Even Lucas’ film, however, feels like it has multiple parts that belong to a completely different movie. For instance, the thirty-minute long detour on Tatooine to rescue Han Solo (Harrison Ford) might just be an excuse to revisit what is arguably the franchise’s most iconic locale, but it definitely seems to be setting up Solo’s story to actually…go somewhere. But beyond helping to shut down the energy-shields surrounding the Death Star, Solo is largely unimportant to the story. He’s still great, because he’s Han Solo – but why was it so important that we spend half an hour saving him from the clutches of Jabba the Hutt, without any real payoff? Why, unless he was originally intended to do something essential, something heroic – something that would have resulted in his death, and thus fewer toys sold?

This is, unfortunately, the very same trap that J.J. Abrams and his team could fall into with The Rise Of Skywalker. Not with regard to toy sales, I don’t think, but they must similarly feel like ending their trilogy on anything other than a victorious high note would be disappointing after so much buildup. But I sincerely hope they have an incredible plan for the franchise’s climax, and it will be satisfyingly poignant, triumphant and original: if The Lord Of The Rings could end with a decent portion of the main cast setting sail into the West, than so can Star Wars!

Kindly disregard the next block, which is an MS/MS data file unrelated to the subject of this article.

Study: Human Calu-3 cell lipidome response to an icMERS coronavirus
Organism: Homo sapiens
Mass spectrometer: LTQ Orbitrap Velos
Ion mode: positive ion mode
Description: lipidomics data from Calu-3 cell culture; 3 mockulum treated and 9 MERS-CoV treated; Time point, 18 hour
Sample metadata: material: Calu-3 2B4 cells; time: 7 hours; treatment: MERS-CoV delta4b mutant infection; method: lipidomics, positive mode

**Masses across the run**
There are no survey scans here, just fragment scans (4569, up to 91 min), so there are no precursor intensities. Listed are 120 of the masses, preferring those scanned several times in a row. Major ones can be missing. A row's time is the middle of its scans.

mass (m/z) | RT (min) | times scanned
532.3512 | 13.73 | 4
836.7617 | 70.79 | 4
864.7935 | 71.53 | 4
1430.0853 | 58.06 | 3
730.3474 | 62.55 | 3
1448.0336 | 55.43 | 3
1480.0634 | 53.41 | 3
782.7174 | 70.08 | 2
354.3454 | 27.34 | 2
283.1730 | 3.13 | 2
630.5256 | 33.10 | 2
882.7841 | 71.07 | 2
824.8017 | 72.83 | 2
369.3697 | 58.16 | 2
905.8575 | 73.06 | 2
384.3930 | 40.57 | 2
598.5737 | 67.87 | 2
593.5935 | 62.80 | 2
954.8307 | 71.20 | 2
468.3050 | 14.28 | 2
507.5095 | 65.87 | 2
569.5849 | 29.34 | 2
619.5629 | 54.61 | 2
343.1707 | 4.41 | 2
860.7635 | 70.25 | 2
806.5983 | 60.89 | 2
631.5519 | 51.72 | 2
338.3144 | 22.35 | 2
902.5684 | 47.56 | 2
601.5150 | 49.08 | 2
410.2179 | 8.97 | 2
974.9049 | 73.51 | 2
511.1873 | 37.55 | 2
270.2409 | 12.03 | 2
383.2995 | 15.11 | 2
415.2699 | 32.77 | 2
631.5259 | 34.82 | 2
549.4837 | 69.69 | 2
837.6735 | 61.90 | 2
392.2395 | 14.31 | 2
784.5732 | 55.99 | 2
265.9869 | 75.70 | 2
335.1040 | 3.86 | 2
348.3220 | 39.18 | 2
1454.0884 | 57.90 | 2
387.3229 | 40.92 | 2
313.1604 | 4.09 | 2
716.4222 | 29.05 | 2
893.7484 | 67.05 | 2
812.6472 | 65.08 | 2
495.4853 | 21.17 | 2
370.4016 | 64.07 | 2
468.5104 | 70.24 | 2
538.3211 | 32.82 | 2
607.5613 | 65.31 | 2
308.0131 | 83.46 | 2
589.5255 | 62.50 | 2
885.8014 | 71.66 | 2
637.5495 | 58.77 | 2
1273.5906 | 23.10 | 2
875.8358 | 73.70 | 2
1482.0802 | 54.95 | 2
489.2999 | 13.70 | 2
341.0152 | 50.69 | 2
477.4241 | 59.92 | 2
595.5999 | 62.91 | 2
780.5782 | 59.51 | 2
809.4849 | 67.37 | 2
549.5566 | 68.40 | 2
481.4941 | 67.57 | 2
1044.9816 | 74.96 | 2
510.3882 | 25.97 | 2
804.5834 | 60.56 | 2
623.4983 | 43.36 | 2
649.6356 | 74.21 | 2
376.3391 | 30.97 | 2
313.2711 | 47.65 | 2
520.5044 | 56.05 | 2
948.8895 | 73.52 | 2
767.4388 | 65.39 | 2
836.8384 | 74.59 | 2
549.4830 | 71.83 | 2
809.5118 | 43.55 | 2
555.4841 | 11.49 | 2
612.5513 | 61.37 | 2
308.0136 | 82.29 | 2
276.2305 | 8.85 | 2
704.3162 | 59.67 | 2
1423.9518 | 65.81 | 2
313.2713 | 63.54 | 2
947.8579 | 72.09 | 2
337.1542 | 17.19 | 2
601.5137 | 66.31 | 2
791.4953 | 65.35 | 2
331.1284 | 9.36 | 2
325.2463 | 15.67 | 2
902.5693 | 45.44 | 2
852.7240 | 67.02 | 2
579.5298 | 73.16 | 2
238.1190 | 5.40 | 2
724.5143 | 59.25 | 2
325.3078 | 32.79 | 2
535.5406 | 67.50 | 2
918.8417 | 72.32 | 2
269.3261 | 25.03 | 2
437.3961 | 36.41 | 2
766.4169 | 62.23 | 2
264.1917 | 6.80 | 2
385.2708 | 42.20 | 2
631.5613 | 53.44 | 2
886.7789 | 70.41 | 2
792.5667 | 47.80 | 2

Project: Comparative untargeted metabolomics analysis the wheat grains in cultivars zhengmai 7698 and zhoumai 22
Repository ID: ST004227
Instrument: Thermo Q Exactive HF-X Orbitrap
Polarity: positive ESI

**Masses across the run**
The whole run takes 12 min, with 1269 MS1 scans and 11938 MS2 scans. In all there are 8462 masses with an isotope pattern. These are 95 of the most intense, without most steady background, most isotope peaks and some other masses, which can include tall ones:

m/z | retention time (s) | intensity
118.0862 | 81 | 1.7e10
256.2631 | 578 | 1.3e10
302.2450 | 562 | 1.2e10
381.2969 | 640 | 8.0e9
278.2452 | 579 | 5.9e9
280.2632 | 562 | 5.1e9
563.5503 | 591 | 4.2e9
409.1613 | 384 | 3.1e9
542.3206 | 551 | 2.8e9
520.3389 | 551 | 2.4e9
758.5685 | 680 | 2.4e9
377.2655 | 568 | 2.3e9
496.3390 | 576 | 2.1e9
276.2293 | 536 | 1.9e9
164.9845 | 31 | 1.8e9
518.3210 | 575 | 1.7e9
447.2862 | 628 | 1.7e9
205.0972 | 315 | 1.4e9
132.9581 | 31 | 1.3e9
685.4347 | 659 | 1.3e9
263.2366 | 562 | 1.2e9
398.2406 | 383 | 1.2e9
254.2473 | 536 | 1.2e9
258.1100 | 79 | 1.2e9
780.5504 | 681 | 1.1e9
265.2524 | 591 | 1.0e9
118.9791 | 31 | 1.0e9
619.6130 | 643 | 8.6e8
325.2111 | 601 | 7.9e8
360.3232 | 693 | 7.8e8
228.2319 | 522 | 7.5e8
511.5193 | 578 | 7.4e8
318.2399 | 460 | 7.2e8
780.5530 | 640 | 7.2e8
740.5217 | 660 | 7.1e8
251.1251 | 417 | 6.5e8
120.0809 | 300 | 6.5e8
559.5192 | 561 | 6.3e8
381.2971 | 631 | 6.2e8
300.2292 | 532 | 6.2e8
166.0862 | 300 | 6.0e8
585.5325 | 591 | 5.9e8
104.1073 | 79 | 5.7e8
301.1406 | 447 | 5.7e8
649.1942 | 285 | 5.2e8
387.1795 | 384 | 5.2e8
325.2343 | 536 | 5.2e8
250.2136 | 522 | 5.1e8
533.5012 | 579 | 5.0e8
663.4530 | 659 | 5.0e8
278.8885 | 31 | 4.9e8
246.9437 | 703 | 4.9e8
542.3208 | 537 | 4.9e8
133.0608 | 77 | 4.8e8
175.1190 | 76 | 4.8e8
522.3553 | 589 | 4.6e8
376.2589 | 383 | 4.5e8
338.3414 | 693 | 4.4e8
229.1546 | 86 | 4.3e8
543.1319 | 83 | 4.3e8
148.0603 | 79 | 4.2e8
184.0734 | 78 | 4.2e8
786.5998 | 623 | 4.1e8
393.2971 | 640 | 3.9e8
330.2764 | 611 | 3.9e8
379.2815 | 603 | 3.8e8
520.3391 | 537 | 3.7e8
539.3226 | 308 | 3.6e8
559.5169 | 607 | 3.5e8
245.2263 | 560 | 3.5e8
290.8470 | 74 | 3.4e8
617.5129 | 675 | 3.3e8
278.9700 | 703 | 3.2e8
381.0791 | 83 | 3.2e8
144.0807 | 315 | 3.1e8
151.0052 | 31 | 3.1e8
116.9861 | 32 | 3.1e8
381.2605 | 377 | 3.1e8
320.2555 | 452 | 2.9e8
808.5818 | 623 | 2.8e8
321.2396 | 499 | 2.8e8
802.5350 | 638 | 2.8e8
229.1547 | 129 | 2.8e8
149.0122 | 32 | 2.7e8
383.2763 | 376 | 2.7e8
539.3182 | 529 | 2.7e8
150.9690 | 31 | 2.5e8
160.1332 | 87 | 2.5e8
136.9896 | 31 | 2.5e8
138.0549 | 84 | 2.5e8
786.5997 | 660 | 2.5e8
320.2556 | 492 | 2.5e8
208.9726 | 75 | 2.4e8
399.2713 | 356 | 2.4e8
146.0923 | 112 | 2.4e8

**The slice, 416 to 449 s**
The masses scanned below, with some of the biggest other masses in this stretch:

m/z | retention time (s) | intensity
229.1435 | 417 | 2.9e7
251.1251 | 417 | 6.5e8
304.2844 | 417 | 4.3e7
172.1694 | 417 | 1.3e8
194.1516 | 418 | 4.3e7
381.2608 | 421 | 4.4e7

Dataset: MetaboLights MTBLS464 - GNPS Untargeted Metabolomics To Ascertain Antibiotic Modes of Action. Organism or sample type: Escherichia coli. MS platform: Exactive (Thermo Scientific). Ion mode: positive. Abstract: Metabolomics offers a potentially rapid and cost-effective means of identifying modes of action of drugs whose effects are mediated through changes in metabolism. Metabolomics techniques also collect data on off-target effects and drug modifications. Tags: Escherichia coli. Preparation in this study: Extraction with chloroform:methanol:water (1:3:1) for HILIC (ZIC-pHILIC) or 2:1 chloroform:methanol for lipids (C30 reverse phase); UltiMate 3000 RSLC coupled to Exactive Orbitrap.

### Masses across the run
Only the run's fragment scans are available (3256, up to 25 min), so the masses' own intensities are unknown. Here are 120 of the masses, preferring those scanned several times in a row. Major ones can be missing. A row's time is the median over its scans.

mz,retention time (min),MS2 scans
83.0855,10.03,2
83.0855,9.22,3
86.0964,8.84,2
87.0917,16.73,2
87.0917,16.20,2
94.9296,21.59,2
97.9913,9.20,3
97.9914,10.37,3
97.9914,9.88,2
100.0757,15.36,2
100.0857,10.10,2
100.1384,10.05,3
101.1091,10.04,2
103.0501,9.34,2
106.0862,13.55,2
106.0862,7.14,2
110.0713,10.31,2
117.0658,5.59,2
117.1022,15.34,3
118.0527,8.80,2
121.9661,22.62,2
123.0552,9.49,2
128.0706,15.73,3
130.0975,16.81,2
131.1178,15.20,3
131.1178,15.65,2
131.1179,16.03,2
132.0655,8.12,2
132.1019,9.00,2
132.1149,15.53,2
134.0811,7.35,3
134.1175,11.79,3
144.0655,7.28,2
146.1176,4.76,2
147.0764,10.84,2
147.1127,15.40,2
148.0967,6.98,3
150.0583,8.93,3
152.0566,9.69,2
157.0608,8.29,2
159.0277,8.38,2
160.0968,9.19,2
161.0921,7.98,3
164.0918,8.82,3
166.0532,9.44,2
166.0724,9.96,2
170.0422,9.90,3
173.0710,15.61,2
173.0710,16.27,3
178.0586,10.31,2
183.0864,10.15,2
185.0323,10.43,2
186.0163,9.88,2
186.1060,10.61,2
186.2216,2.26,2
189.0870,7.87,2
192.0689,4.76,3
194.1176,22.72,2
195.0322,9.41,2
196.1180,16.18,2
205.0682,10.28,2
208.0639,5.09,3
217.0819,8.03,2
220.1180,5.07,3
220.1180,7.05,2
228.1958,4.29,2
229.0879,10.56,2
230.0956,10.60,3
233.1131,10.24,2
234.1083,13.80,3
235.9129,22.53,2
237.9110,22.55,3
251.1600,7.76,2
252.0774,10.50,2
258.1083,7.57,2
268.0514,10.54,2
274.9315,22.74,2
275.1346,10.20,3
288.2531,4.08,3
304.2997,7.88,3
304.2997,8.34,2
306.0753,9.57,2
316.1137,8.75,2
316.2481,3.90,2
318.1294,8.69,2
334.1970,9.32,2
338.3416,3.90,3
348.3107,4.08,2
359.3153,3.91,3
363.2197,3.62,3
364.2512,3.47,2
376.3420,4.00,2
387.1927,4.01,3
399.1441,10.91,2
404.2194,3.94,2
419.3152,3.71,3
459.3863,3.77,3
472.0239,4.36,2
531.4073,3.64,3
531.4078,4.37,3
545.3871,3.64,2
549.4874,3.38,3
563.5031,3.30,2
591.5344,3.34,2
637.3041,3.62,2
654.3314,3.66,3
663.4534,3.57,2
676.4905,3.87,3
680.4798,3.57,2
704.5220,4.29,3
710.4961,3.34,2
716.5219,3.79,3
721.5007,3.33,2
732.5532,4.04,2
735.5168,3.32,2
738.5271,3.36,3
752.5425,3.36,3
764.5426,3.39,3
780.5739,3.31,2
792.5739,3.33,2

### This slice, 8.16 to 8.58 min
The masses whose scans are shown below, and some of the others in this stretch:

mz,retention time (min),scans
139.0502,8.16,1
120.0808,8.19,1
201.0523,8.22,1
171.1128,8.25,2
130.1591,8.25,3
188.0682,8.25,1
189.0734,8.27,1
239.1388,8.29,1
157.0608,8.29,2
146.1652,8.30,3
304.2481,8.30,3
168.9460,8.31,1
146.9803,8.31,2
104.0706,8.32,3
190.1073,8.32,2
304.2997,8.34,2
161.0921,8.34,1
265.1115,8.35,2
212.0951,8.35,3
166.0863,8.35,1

There are a couple of characters for whom Return Of The Jedi is not a total mess: Princess Leia (Carrie Fisher), who is finally revealed as Luke Skywalker’s twin sister, and has some strong emotional moments handling the ramifications of that revelation – not to mention more action scenes than she’s ever had before or since, from single-handedly strangling Jabba the Hutt to a crazy speeder-bike chase through the forests of Endor, picking off stormtroopers; C-3PO (Anthony Daniels), who has one hilarious scene in which, mistaken for a deity by the Ewoks of Endor, he ends up nearly condemning Luke, Han and Chewbacca (Peter Mayhew) to become the main course at a sacrificial banquet in his honor, because he’s too polite to refuse; and the oft-quoted Admiral Akbar (Timothy Rose), the Mon Calamari alien who becomes the first high-ranking non-human member of the Rebellion, gets one infamous line of dialogue, and then is seen afterwards partying with the Ewoks. Good for him.